By Rudy Mondragón
No better way to spend Halloween than visiting the training grounds of boxing trainer Virgil Hunter and Andre Ward in Hayward, California. It was Ward’s official media work out in anticipation of his November 19th match against pound for pound great, Sergey Kovalev, which will take place at the T-Mobile Arena in Las Vegas.
I left my friends home in Richmond mid morning to make it on time to Ward’s 12pm scheduled workout. It was a beautiful morning in The Bay. The sun was out and the air was fresher than the stuff we breath in Los Angeles. I hit I-880 going south and exited Industrial Blvd. As I made my way around the neighborhood, I could feel its working class vibrations. It was a Monday morning and the workers were out getting their hustle on, including Andre Ward and his team.
I reached the parking lot of the gym, but the buildings all looked the same. I saw two gentleman talking in the parking lot and thought to ask them for directions. One was dressed in construction attire and the other in a Halloween costume of sorts atop a fork lift. I asked them if they knew where the gym was. With ease they responded, “straight ahead boss.”
Assuming I would hit traffic on the road, I arrived to the gym ahead of schedule. This gave me some extra time to explore the gym, take pictures (see below), talk with media, and engage in conversation with a bright young amateur boxer named Joey Spencer (Click here for his Instagram). Spencer is a 15/16 year old from Linden, Michigan (25 minutes south of Flint). He recently moved to The Bay to train inside Virgil Hunters Boxing Gym where Andre Ward training sessions become a classroom for the young pugilist.
At his young age, Spencer discussed how he intentionally uses his amateur fights to raise funds for good causes. It was refreshing, but not surprising to hear that boxers like Spencer use their platforms to give back to their community. He was also well aware of the Flint water crisis and the relief efforts put forth by the Dirrell brothers (boxers from Flint) and Claressa Shields. It is worth mentioning that Claressa Shields, two time Olympic gold medalist for the US, will make her professional boxing debut on the undercard of #WardKovalev. History will be made on the night of the 19th on multiple levels.
I also had a humbling experience talking with Virgil Hunter. I confused a Nazim Richardson quote (swim without getting wet) for one I thought Virgil had said. Rightfully so, Hunter corrected me, but we continued to talk. We spoke about his intimate relationship with his fighters. He sees them more than bodies, they are like his grown up children. Beyond the bright lights, media events, ShowTime All Access, and overall commodification that takes place in the boxing industry, there are many stories of vulnerability, intimacy, family, love, struggle, and humanity. Hunter’s relationship with his fighters is evident of this on many levels. These are the stories that need more in-depth exposure and sharing. Boxers are trained and disciplined to fight, but they are also sons and daughters, siblings, parents, hustlers, and human in their imperfections.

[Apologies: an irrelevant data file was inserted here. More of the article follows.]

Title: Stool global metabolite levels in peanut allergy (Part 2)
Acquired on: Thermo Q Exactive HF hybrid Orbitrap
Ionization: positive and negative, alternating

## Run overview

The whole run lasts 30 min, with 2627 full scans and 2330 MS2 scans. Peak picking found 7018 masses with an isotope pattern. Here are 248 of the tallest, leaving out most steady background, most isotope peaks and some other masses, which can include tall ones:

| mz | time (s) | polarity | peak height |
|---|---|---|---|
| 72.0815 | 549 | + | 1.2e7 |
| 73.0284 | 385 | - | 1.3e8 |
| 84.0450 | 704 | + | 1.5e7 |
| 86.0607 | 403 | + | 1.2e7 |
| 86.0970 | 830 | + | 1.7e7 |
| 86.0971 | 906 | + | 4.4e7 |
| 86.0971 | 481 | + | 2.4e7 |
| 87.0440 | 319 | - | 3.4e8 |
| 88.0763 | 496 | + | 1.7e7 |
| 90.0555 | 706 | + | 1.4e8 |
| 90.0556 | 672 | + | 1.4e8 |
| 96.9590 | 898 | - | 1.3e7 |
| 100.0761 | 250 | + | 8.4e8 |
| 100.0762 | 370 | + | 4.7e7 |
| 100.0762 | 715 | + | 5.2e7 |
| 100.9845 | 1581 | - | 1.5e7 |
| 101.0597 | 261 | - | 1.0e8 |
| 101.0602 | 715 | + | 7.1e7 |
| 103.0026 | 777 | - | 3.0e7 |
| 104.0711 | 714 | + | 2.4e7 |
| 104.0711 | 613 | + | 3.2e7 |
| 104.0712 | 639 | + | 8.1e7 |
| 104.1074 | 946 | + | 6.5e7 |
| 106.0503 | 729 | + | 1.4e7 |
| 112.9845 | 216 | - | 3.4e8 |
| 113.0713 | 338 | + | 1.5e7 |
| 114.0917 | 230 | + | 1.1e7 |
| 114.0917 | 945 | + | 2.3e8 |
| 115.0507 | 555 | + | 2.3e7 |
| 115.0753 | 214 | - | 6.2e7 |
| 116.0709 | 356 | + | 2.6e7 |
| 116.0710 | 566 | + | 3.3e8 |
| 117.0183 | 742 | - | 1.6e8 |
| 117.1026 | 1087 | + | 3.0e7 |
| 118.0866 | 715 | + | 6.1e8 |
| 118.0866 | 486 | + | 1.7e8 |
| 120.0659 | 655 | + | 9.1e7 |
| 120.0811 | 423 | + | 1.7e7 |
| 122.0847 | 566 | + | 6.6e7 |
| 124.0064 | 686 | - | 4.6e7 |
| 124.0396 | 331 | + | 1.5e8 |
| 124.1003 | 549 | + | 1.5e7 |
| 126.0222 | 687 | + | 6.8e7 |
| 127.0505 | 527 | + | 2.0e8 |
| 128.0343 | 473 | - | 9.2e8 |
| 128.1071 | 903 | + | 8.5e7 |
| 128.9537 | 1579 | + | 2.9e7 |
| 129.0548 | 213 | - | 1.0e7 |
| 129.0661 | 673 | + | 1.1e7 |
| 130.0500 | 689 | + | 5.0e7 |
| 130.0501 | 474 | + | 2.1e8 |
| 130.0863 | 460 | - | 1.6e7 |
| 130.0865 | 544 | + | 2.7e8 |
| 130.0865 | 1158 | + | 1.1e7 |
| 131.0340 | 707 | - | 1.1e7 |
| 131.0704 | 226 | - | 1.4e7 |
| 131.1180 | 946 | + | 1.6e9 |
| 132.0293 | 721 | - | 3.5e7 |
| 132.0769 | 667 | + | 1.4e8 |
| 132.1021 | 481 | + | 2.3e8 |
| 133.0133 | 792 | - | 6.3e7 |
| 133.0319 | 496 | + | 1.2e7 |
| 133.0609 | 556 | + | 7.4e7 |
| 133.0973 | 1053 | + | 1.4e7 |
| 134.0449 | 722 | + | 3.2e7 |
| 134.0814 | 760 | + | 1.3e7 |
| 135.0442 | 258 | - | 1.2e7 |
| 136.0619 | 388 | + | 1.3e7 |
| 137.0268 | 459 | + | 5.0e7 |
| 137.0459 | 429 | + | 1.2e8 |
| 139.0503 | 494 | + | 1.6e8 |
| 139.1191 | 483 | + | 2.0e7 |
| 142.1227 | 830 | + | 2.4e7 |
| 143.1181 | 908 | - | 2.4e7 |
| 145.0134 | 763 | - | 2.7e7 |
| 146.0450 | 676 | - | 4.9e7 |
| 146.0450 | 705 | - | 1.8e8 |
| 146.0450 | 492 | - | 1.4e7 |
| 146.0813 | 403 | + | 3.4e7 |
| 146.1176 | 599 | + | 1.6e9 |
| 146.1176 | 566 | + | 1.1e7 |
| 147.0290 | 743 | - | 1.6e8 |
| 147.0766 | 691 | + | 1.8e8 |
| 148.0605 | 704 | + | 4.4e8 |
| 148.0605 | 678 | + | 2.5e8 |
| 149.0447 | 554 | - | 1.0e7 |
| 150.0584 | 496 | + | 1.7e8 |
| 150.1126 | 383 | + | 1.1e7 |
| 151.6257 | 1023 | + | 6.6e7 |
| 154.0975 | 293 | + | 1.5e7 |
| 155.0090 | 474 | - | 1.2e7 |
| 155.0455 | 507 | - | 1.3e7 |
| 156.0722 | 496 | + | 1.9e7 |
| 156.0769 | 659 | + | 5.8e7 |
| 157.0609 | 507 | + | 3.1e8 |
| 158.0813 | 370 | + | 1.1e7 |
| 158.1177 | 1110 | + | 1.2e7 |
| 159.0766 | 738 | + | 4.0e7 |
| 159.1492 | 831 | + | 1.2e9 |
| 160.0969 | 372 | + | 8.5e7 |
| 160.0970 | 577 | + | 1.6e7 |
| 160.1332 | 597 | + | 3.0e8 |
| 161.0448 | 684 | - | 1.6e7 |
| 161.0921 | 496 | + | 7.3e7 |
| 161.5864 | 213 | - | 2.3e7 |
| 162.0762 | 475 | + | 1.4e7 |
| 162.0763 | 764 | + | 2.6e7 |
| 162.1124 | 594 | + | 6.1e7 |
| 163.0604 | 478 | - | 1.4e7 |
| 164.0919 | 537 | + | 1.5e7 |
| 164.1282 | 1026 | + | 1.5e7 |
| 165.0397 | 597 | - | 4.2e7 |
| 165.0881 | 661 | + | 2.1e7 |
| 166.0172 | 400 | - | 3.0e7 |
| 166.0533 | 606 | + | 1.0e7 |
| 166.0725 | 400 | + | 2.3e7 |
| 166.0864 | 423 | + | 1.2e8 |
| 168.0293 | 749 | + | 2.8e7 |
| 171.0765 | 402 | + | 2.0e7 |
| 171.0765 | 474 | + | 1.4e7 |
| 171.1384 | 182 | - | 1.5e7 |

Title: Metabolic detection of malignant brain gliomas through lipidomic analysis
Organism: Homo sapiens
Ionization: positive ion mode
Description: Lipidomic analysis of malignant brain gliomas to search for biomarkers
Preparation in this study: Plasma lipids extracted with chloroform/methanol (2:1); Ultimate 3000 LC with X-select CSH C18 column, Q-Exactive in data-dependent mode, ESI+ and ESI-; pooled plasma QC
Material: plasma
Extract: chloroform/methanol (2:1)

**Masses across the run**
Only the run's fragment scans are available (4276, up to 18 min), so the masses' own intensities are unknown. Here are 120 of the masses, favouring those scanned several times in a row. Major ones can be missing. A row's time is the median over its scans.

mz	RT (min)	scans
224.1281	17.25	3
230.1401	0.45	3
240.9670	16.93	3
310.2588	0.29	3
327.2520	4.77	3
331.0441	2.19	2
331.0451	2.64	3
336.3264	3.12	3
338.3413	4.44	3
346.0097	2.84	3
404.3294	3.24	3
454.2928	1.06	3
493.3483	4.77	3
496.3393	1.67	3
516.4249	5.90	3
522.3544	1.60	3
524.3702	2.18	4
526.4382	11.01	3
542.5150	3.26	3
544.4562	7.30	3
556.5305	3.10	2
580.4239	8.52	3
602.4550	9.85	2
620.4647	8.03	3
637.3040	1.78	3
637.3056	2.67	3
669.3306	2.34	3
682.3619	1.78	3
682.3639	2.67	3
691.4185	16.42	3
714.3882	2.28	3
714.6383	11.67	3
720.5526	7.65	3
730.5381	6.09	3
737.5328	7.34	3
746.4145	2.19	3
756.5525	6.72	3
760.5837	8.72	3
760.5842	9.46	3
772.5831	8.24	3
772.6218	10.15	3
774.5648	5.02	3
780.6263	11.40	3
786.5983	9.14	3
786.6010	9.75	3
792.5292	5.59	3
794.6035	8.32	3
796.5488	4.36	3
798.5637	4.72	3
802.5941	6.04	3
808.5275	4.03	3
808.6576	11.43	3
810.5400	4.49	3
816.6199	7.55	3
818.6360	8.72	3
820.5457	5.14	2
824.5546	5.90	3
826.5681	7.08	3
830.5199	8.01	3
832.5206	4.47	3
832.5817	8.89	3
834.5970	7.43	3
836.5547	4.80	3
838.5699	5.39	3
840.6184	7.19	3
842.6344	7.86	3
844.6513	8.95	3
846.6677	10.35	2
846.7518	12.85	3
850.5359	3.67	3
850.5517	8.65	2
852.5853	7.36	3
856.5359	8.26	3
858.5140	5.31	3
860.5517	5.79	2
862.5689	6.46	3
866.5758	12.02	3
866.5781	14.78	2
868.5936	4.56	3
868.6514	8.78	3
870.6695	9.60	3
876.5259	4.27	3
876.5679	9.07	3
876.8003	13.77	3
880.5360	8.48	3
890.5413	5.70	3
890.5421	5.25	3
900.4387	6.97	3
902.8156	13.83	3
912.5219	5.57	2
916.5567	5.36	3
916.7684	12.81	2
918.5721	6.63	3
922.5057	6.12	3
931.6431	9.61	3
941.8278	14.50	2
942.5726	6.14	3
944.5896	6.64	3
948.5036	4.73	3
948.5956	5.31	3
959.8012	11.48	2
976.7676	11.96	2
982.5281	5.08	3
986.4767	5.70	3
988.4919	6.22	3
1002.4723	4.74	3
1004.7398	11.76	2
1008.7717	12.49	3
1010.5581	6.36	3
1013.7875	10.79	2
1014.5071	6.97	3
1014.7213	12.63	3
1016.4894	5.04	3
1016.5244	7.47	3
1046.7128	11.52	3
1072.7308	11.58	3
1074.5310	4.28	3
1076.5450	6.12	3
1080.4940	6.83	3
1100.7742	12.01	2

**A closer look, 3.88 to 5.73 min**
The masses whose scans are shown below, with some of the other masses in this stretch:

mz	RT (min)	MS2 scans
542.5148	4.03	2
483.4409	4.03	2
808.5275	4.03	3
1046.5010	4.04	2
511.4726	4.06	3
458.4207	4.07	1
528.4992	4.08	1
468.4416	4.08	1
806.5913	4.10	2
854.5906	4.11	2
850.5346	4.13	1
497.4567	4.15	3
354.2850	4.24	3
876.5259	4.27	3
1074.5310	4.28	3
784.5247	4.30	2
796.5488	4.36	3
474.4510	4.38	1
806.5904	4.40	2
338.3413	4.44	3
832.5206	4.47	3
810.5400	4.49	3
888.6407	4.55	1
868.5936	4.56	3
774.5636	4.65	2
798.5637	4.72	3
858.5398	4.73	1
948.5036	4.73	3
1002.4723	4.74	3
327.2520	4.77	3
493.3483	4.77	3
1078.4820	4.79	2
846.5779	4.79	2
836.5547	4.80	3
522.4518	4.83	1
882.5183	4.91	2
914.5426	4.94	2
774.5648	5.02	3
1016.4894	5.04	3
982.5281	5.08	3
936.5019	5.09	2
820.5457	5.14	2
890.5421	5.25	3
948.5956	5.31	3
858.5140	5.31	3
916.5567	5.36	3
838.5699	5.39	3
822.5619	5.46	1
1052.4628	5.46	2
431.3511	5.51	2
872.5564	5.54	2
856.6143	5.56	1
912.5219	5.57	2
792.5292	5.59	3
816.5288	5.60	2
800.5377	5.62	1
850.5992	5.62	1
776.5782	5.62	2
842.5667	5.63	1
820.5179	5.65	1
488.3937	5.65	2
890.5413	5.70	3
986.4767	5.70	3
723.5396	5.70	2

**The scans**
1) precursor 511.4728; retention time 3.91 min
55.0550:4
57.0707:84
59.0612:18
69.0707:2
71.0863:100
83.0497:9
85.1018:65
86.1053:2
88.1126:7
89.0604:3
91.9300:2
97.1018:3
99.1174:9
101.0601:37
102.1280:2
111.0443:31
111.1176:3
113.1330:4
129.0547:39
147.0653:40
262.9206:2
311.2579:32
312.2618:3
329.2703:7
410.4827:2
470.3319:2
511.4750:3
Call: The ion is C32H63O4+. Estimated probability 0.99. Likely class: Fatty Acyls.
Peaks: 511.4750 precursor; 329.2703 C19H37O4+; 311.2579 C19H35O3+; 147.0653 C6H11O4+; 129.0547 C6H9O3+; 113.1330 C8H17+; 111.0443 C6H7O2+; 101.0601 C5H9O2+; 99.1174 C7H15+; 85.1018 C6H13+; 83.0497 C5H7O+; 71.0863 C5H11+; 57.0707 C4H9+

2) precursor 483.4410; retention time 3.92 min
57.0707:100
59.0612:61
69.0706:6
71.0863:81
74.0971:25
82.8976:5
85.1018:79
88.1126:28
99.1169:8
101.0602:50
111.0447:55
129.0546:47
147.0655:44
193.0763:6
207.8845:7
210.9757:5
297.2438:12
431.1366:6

My interactions with Ward were limited. I did get to ask him which song he wanted to enter the ring to for his fight against Kovalev. I also asked him who made that decision. He said he would be picking the song, but wasn’t sure at the moment. He mentioned the possibility of using a song by Hip Hop artist, Bizzle. The reason for this is because Ward believes the song gets him pumped up and contains a positive message. Him picking his own song due to its content showed me the level of intentionality and agency Ward has.
What touched my heart the most was the fact that Ward spent an extra hour talking with youth from a nearby juvenile institution. Ward talked about his story, family upbringing, struggles, and how his faith helped him stay on track and focused. At one point, Ward used hip hop music to educate the youth. He played “Just Sayin” by Bizzle. The boxing gym turned into a classroom and the lesson was about the downfalls of capitalism and consumerism, nurturing one’s consciousness with knowledge of self, and embracing change.
Ward acted in the spirit of Bizzle’s words: “I don’t care if you signed up to be a role model or not, Kids gon’ follow you regardless, It come wit the fame”
Inside the gym, Ward demonstrated his ability to use his lived experience to become relatable to the youth and share wisdom with them. Granted, the power structures that maintain the juvenile system, school to prison pipeline, and hyper-criminalization of black and brown youths no doubt needs to be changed. What is important is that Ward used his sphere of influence to do something. He started a dialogue and created a space where the youth spoke about their passions, their dreams, and their struggles. It was truly an intimate and vulnerable space where boys and men were speaking freely. Some would even say thats the way to start a process of liberation.
Best of luck to Andre Ward and his team come the night of November 19th.